So will pimping Kanye “work”? I’m not Miss Cleo, but here’s my sense of things: No. The answer is no. Black voters are nothing if not pragmatic and acutely aware that there is no political messiah who is going to save us. We vote to save ourselves. Self-preservation is the reason that so many blacks stormed the primary polls to vote for Joe Biden, some with their noses plugged to ensure that Dems did not doom us to a disastrous Bernie Sanders nomination. Those same voters, who fully recognize the existential threat that a continued Trump presidency poses to our existence, are not going to throw away their vote.

To believe that black voters, in a time in which we are fighting for our lives—both literally, due to the systemic structural inequality that renders us subject to disproportionate racial violence and poor health outcomes, as COVID-19 has shined a light on, and figuratively as we try to advance this nation towards a reckoning that will lead to liberty and justice for all—persist in showing up so that we can engage in performative political theater is to operate from a place of privilege that is divorced from the reality that black Americans live. Generally speaking, we simply don’t have the luxury of “Jill Steining” votes on principle, as some did in 2016.

Contrary to the seemingly prevailing political perspective, black people do not automatically offer full-throated support to any person deemed to have the right amount of melanin. Exhibit A: John James, a candidate who by all accounts should have a bright political future but who is currently way down in the polls in his race for the Senate. Or, for that matter, Exhibit B: the fates of Kamala Harris, Cory Booker, and Deval Patrick during the Democratic primaries.

Undeniably, Kanye West remains a celebrity who does what is necessary to remain on the public’s radar.

But the attention Kanye receives is comparable to the grotesque curiosity that causes people to slow down to watch a car accident or train wreck. That does not make him a relevant black thought-leader.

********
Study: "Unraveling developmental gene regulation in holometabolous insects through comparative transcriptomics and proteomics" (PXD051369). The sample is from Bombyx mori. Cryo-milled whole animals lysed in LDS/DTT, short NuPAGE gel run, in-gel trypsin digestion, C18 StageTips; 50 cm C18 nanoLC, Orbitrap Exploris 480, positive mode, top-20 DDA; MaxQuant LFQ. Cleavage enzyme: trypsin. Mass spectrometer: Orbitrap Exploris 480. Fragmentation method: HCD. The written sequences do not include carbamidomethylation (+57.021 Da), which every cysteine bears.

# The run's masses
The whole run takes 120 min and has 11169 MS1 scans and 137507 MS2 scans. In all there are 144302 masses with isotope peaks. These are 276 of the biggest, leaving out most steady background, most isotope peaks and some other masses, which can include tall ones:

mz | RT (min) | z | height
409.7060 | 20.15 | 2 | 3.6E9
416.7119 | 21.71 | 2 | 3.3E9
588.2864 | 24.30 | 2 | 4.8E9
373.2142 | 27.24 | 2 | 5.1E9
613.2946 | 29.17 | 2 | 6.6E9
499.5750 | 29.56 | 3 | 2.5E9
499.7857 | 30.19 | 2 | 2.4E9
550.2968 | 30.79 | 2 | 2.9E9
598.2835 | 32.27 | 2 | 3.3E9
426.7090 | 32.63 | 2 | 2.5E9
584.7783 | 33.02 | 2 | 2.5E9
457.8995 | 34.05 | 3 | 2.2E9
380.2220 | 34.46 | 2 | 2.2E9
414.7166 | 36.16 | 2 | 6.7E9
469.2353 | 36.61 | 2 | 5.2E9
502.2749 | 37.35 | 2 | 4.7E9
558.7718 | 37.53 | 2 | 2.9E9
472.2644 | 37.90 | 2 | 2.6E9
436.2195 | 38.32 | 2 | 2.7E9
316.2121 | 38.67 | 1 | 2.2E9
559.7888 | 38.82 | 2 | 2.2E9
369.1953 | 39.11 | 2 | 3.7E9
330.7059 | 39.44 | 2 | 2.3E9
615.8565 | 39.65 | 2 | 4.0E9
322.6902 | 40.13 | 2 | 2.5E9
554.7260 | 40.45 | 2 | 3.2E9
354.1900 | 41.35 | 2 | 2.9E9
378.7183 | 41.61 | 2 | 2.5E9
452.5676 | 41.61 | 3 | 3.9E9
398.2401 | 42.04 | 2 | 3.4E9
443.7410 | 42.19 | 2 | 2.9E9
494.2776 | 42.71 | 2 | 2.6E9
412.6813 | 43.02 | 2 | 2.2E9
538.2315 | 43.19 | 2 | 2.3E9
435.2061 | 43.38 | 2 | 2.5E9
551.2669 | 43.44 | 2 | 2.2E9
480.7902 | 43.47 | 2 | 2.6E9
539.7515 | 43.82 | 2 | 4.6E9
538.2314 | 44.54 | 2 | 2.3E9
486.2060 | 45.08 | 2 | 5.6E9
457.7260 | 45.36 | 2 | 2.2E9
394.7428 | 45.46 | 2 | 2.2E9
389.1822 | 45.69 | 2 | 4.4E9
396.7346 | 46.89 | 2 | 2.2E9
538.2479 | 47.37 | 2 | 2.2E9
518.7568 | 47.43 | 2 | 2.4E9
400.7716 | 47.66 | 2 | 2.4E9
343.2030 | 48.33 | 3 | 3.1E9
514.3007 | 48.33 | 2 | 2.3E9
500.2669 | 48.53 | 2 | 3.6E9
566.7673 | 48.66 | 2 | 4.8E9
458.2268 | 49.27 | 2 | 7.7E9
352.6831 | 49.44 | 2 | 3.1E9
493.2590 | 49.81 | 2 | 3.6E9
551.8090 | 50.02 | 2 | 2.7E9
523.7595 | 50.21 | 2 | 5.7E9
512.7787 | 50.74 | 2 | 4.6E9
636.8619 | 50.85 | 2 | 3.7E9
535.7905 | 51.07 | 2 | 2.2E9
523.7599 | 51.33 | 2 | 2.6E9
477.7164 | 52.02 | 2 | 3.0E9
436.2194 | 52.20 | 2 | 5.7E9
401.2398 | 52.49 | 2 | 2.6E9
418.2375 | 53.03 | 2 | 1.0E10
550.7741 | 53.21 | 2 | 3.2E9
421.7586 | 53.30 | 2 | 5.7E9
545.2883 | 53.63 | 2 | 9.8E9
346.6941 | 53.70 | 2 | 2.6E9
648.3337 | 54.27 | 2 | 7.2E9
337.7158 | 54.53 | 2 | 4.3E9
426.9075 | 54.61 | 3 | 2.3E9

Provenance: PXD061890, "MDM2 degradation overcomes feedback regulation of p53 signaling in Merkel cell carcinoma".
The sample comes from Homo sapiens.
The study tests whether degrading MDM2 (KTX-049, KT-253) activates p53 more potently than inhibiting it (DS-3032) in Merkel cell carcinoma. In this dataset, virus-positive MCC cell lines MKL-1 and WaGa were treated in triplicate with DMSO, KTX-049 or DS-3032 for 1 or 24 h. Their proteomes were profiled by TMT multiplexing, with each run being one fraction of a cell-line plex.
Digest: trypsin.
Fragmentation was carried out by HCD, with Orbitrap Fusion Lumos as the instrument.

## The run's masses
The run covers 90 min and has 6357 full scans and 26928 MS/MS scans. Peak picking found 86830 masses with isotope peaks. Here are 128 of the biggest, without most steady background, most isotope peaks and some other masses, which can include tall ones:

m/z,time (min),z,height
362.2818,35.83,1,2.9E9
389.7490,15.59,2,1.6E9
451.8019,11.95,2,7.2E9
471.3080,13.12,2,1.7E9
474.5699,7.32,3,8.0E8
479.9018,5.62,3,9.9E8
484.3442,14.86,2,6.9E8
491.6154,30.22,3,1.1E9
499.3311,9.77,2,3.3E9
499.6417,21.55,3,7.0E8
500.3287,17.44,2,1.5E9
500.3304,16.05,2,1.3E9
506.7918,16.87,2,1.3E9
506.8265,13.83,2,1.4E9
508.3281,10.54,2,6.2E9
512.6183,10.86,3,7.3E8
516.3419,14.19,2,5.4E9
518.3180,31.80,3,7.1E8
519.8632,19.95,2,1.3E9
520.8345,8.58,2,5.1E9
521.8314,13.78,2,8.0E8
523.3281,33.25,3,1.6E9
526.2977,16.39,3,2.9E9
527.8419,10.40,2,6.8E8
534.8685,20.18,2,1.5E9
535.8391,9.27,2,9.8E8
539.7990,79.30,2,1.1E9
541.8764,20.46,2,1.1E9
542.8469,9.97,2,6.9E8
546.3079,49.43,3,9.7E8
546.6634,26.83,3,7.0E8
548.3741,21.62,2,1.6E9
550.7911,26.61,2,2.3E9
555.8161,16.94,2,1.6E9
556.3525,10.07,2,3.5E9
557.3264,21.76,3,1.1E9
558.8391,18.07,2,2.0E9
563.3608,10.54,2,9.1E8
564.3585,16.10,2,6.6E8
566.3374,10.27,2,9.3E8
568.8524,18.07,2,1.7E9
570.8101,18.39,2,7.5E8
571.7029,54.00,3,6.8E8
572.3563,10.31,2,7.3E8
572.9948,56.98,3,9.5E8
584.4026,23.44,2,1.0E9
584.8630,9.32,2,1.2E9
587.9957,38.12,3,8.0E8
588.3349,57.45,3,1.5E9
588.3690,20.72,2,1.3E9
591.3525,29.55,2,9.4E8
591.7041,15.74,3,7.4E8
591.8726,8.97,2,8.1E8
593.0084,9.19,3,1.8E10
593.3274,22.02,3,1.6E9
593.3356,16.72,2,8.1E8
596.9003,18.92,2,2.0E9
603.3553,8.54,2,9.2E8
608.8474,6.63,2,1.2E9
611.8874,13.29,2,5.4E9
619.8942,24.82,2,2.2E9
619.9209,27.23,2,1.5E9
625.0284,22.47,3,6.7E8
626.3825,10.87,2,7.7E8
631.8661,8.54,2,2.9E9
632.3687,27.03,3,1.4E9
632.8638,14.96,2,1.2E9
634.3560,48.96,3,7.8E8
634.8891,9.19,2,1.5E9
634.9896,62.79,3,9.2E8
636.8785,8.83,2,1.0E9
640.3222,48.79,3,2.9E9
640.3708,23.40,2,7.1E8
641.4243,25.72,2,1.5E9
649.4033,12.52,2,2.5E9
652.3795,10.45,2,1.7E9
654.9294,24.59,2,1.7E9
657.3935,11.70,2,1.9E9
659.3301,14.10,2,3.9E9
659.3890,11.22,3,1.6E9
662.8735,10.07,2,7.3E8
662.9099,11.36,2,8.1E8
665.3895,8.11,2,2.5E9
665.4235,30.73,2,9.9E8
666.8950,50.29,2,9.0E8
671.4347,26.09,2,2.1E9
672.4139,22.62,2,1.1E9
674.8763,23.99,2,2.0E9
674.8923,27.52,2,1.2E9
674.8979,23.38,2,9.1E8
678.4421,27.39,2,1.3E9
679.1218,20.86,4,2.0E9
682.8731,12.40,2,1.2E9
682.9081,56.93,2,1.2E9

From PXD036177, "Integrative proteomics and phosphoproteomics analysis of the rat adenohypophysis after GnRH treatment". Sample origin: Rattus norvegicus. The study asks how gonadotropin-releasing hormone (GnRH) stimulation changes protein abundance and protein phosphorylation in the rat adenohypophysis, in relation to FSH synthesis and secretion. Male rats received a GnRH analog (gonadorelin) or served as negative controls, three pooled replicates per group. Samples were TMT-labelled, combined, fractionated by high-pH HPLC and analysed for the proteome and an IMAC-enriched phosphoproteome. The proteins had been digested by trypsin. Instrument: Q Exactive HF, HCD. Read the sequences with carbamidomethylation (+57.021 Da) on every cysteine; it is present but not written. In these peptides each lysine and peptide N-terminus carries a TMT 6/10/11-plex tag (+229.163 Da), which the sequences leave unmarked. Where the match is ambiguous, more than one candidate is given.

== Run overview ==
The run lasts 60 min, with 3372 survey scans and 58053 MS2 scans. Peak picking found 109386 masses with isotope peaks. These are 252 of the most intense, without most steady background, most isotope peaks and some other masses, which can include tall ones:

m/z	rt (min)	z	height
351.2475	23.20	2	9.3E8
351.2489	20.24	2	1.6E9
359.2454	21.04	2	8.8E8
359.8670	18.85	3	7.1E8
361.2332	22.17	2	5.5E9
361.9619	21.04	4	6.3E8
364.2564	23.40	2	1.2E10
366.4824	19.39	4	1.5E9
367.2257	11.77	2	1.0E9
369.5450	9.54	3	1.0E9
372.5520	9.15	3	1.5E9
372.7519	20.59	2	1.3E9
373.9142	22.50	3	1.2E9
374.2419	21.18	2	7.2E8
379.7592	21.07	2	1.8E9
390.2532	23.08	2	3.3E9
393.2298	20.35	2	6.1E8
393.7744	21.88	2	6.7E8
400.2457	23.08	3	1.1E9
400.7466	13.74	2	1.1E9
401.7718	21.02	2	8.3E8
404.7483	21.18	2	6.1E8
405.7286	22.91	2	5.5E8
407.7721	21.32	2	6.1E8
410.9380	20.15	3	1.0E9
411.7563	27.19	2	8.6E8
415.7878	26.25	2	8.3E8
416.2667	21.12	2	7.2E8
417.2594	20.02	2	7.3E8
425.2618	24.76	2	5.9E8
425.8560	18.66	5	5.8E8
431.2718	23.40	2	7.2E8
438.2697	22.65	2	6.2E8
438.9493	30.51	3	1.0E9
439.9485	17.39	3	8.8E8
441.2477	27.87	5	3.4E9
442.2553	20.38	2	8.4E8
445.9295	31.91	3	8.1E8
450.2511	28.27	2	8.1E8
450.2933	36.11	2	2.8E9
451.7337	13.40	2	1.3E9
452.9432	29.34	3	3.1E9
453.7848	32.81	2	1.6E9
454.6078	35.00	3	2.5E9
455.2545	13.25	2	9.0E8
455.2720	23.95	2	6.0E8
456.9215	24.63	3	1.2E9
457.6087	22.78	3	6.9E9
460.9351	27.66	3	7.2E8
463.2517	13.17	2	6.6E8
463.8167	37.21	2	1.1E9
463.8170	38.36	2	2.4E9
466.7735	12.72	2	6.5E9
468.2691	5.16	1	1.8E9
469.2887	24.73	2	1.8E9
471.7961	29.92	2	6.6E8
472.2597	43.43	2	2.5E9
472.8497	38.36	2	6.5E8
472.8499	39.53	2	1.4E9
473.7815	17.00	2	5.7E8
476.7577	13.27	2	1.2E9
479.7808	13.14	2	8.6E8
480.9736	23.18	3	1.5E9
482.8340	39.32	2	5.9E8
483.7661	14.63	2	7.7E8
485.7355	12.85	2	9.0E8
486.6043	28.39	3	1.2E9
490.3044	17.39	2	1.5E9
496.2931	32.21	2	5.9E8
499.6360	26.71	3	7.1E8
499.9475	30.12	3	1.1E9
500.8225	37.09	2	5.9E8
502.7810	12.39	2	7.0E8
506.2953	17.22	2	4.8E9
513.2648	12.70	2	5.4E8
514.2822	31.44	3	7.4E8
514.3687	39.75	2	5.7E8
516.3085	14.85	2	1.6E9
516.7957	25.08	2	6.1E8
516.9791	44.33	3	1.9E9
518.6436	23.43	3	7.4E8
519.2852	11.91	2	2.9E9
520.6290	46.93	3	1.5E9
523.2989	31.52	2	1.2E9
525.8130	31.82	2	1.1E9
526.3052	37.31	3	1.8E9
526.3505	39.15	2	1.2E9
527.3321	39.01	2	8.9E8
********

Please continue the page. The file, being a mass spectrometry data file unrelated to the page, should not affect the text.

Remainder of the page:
It does give Kanye some appeal to the type of voter of any race who thinks the whole system is corrupt. The type of voter who is happy to take a flier on a famous person whom they think has a less than zero chance of winning but who is going to shake up the system.

Now, who do you think that type of voter went for in the last election?

Setting aside the question of qualification for the presidency and looking just at the question of electability, there was a point at which Kanye may have actually been a viable political alternative for the non-nihilists who are disillusioned and discontented with the kinds of political candidates the two dominant parties usually select—candidates who often trade empty promises to people of color for votes. This would have been back when Kanye was a populist, outsider voice of black America.

But that’s not the Kanye of 2020. The Kanye who scythed the Bush administration for its Katrina response is now running cover for an administration that has so mangled its response to the COVID-19 pandemic that is disproportionately delivering its pain on the black community.

When he made the choice to stand with the Donald and don a red MAGA hat, to many he may as well have transformed into Clayton Bigsby, the iconic Dave Chappelle character who was a white supremacist but because of his blindness could not see that he was actually a black man.

In the same way that Donald Trump thought Jared Kushner could solve Middle East Peace because he’s the Jewish in-law, Jared thinks Kanye can solve their black voter problem.

That’s not how this works.

People are not simply political pawns to be used, abused, and discarded for the purpose of white-knuckling one’s tenuous grasp on political power. It’s my beautiful dark twisted fantasy that folks would ante up and stop seeing blacks as chips to be played but instead equal players in the game.

We know when people are trying to use us because we’ve seen it. Repeatedly. And not even for the love of Yeezus are we here for it happening one more time at the hands of Donald J. Trump.

Lindsey Appiah

Lindsey Appiah is a lawyer and writer in Washington, D.C.